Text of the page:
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Sodium–glucose cotransporter-2 inhibition and acidosis in patients with type 2 diabetes: a review of US FDA data and possible conclusions

Authors D'Elia JA, Segal AR, Bayliss GP, Weinrauch LA

Received 1 March 2017

Accepted for publication 4 May 2017

Published 15 June 2017 Volume 2017:10 Pages 153—158

DOI https://doi.org/10.2147/IJNRD.S135899

Checked for plagiarism Yes

Review by Single-blind

Peer reviewers approved by Dr Amy Norman

Peer reviewer comments 3

Editor who approved publication: Professor Pravin Singhal


John A D’Elia,1 Alissa R Segal,1,2 George P Bayliss,3 Larry A Weinrauch1

1Kidney and Hypertension Section, Joslin Diabetes Center, Harvard Medical School, 2Department of Pharmacy Practice, MCPHS University, Boston, MA, 3Division of Kidney Diseases and Hypertension, Rhode Island Hospital, Alpert Medical School, Brown University, Providence, RI, USA

Objective: To evaluate whether adverse event reports to the US Food and Drug Administration on incidents of ketoacidosis from use of sodium glucose cotransport inhibitors (SGLT2 inhibitors) provide insight into ways this new class of drugs is being prescribed with other antihyperglycemic agents; to examine possible mechanisms to explain ketoacidosis.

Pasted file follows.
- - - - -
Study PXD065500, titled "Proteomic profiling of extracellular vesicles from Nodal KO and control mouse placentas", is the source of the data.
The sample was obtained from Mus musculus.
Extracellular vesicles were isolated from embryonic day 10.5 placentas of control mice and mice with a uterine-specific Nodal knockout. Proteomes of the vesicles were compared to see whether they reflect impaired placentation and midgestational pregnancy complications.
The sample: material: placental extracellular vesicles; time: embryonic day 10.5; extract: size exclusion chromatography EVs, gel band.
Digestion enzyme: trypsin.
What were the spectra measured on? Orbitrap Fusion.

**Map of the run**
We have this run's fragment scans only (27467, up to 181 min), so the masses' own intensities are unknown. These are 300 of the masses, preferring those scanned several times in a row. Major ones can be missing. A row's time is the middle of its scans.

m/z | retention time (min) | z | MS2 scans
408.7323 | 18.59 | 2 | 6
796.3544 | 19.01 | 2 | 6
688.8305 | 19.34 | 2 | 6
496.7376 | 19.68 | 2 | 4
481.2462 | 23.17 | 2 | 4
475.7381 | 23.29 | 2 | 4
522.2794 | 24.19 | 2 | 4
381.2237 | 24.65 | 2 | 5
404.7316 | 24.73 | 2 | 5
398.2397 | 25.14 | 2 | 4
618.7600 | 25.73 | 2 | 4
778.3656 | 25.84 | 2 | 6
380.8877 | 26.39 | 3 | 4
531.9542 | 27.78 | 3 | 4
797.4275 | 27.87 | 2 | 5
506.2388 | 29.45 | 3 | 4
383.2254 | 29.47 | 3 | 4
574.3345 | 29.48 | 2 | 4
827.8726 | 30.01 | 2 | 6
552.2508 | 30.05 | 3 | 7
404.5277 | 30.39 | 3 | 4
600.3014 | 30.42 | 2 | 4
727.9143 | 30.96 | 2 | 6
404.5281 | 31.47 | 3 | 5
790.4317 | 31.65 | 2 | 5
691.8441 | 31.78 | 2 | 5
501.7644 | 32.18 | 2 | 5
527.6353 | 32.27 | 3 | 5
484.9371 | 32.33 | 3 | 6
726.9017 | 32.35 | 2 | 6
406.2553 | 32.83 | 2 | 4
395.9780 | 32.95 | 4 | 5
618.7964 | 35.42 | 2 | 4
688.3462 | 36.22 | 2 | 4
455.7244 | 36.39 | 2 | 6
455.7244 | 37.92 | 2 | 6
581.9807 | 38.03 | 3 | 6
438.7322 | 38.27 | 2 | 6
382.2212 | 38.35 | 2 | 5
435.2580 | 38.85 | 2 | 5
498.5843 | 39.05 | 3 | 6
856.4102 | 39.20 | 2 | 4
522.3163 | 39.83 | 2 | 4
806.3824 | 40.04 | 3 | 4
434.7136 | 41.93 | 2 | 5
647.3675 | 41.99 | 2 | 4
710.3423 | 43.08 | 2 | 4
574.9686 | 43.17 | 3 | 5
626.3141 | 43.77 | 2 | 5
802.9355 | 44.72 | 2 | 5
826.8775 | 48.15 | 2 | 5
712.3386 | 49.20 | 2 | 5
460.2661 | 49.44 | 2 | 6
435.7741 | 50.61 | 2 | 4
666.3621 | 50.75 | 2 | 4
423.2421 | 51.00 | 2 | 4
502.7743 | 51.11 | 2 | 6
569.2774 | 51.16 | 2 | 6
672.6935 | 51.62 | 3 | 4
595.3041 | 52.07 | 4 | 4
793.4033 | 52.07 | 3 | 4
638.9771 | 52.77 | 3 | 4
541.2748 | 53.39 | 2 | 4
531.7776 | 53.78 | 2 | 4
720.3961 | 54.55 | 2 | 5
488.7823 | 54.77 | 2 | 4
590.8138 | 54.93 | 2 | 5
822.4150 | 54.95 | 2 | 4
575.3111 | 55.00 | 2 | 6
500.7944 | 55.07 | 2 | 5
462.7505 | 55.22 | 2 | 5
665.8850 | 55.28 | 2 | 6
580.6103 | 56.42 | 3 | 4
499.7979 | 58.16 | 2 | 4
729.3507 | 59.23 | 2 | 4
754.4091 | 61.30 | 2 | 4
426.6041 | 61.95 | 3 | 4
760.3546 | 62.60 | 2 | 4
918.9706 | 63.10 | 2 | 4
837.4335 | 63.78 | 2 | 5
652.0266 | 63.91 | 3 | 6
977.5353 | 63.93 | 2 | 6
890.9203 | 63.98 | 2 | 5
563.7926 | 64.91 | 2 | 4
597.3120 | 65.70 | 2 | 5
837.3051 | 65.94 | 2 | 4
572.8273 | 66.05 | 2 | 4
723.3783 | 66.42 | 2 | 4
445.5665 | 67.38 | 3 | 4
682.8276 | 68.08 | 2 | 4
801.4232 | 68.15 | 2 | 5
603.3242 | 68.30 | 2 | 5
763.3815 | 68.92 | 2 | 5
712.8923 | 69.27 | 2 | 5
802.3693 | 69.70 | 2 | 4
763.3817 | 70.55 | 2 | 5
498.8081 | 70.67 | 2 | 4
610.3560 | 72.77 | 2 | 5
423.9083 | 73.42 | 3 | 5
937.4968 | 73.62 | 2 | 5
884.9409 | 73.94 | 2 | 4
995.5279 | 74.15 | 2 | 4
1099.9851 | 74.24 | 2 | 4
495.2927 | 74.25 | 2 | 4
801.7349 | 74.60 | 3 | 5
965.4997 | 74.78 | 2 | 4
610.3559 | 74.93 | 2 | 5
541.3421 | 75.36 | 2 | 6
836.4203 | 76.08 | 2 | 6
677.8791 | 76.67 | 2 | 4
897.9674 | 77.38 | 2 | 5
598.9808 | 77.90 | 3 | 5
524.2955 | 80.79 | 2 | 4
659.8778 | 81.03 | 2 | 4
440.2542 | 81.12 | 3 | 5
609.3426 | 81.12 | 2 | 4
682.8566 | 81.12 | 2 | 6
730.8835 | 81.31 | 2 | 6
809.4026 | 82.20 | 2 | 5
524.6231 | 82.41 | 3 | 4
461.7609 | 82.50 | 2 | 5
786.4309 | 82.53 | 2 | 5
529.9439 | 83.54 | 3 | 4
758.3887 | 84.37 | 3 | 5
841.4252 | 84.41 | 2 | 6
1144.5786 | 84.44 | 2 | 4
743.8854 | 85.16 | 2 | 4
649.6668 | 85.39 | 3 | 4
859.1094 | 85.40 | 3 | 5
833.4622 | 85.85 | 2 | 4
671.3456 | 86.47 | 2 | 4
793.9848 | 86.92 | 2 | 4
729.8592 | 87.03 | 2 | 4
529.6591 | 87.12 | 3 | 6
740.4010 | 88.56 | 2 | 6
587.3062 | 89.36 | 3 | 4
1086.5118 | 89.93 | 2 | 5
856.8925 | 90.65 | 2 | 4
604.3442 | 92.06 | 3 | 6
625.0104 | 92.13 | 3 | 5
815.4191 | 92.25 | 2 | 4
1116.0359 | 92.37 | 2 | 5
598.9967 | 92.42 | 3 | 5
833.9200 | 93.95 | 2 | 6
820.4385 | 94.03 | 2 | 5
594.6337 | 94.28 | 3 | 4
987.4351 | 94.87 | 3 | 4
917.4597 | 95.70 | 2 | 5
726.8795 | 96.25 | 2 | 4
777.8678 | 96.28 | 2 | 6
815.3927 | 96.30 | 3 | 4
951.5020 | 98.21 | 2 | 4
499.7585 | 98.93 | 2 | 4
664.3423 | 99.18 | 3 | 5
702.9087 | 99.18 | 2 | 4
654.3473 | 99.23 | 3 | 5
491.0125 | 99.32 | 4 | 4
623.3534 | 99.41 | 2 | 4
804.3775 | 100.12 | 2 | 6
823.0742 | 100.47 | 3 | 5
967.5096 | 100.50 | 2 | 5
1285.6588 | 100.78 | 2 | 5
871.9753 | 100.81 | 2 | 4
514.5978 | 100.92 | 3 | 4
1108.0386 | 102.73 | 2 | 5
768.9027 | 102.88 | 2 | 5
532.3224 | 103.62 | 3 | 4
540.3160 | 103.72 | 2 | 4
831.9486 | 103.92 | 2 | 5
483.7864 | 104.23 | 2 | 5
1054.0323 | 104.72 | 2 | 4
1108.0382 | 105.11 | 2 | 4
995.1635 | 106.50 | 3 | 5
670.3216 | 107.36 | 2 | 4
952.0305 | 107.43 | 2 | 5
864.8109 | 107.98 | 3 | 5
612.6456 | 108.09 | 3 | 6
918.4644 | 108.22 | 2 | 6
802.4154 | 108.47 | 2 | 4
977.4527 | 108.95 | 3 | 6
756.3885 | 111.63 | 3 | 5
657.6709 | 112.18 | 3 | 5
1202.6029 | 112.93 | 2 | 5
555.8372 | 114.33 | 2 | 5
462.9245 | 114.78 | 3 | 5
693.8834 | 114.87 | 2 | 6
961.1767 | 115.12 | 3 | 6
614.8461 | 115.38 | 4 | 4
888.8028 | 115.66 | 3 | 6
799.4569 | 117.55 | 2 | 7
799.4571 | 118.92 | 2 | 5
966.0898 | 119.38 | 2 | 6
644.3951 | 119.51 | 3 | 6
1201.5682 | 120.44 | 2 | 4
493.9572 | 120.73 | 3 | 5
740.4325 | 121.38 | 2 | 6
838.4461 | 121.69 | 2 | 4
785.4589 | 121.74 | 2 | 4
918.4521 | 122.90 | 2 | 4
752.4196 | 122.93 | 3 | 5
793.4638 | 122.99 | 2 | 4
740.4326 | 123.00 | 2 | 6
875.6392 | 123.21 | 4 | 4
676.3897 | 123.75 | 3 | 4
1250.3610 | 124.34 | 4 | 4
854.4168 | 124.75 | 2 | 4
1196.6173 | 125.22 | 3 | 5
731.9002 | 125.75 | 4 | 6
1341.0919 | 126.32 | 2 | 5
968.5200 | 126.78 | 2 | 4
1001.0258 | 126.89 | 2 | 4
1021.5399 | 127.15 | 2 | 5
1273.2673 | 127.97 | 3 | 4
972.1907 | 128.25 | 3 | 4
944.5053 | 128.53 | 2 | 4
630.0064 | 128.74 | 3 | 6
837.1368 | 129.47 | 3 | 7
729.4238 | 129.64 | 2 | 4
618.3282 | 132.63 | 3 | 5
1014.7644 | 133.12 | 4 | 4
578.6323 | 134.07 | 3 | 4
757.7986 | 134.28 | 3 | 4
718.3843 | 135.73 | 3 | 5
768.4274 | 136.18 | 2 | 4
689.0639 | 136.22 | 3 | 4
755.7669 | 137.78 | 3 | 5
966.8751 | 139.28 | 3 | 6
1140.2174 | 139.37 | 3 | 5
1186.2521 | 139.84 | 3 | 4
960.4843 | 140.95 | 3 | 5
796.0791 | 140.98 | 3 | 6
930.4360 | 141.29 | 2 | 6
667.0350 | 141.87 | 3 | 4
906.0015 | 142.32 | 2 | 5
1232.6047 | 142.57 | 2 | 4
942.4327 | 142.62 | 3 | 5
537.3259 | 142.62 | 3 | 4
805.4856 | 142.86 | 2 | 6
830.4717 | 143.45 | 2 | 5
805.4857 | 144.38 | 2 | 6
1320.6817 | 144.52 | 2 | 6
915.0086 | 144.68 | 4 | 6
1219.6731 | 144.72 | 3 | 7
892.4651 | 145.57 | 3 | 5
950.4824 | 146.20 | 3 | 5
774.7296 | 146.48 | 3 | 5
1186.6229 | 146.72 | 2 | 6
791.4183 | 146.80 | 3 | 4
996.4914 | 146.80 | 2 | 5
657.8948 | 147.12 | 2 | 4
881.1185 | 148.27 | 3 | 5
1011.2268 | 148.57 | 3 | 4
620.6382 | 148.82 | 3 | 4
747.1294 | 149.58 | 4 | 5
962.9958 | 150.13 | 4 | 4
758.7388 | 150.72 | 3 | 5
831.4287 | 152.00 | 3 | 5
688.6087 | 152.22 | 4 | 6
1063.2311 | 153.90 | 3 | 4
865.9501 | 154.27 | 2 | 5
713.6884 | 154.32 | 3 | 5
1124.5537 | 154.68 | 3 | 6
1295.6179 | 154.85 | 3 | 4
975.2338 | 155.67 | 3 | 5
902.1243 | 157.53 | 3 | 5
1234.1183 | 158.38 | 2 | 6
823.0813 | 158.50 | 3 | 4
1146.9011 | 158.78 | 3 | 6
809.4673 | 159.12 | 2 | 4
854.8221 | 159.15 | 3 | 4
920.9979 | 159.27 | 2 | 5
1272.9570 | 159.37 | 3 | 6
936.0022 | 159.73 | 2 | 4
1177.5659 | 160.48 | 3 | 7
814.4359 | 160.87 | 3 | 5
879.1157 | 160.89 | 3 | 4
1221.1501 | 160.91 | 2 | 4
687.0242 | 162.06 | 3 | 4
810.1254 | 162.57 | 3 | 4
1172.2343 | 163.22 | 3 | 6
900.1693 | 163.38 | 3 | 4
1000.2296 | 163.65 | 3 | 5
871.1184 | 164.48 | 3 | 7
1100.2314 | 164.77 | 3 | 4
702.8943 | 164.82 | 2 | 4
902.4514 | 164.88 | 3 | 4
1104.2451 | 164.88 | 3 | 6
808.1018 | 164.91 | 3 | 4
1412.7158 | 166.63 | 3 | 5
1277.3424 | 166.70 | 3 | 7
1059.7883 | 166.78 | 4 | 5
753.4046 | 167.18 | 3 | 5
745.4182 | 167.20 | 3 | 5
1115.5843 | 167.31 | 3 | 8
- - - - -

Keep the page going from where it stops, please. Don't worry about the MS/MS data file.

Design and methods: Reports of adverse events concerned to SGLT2 inhibitors, namely, empagliflozin, dapagliflozin, and canagliflozin were obtained under the Freedom of Information Act for 5 years ending in August 31, 2015. The data were evaluated for incidents of ketoacidosis by looking for keywords such as diabetic ketoacidosis, ketoacidosis, lactic acidosis, acidosis, and metabolic acidosis. Results were tabulated individually for empagliflozin (n=260 adverse event reports), dapagliflozin (n=520), and canagliflozin (n=2159). Adverse events were categorized according to age, gender, and insulin use.
Results: There were 46, 144, and 450 reports of ketoacidosis concerned with the use of empagliflozin, dapagliflozin, and canagliflozin, respectively. The use of SGLT2 inhibitors was not strictly limited to patients with type 2 diabetes but was cut across categories of insulin use, including a total of 172 cases of SGLT2-related ketoacidosis in individuals above the age of 40 who were not on insulin.
Conclusion: Further studies should focus to detect pleiotropic effects of SGLT2 inhibitors, particularly with other oral antihyperglycemic drugs or insulin. A review of the literature suggests that patients with type 2 diabetes with low C-peptide level may be at increased risk of ketoacidosis, particularly if they are on statins and diuretics due to hypokalemia and impaired release of insulin. More studies are warranted to further clarify these mechanisms.

Keywords: SGLT2 inhibitor, diabetes, ketoacidosis, acidosis, FDA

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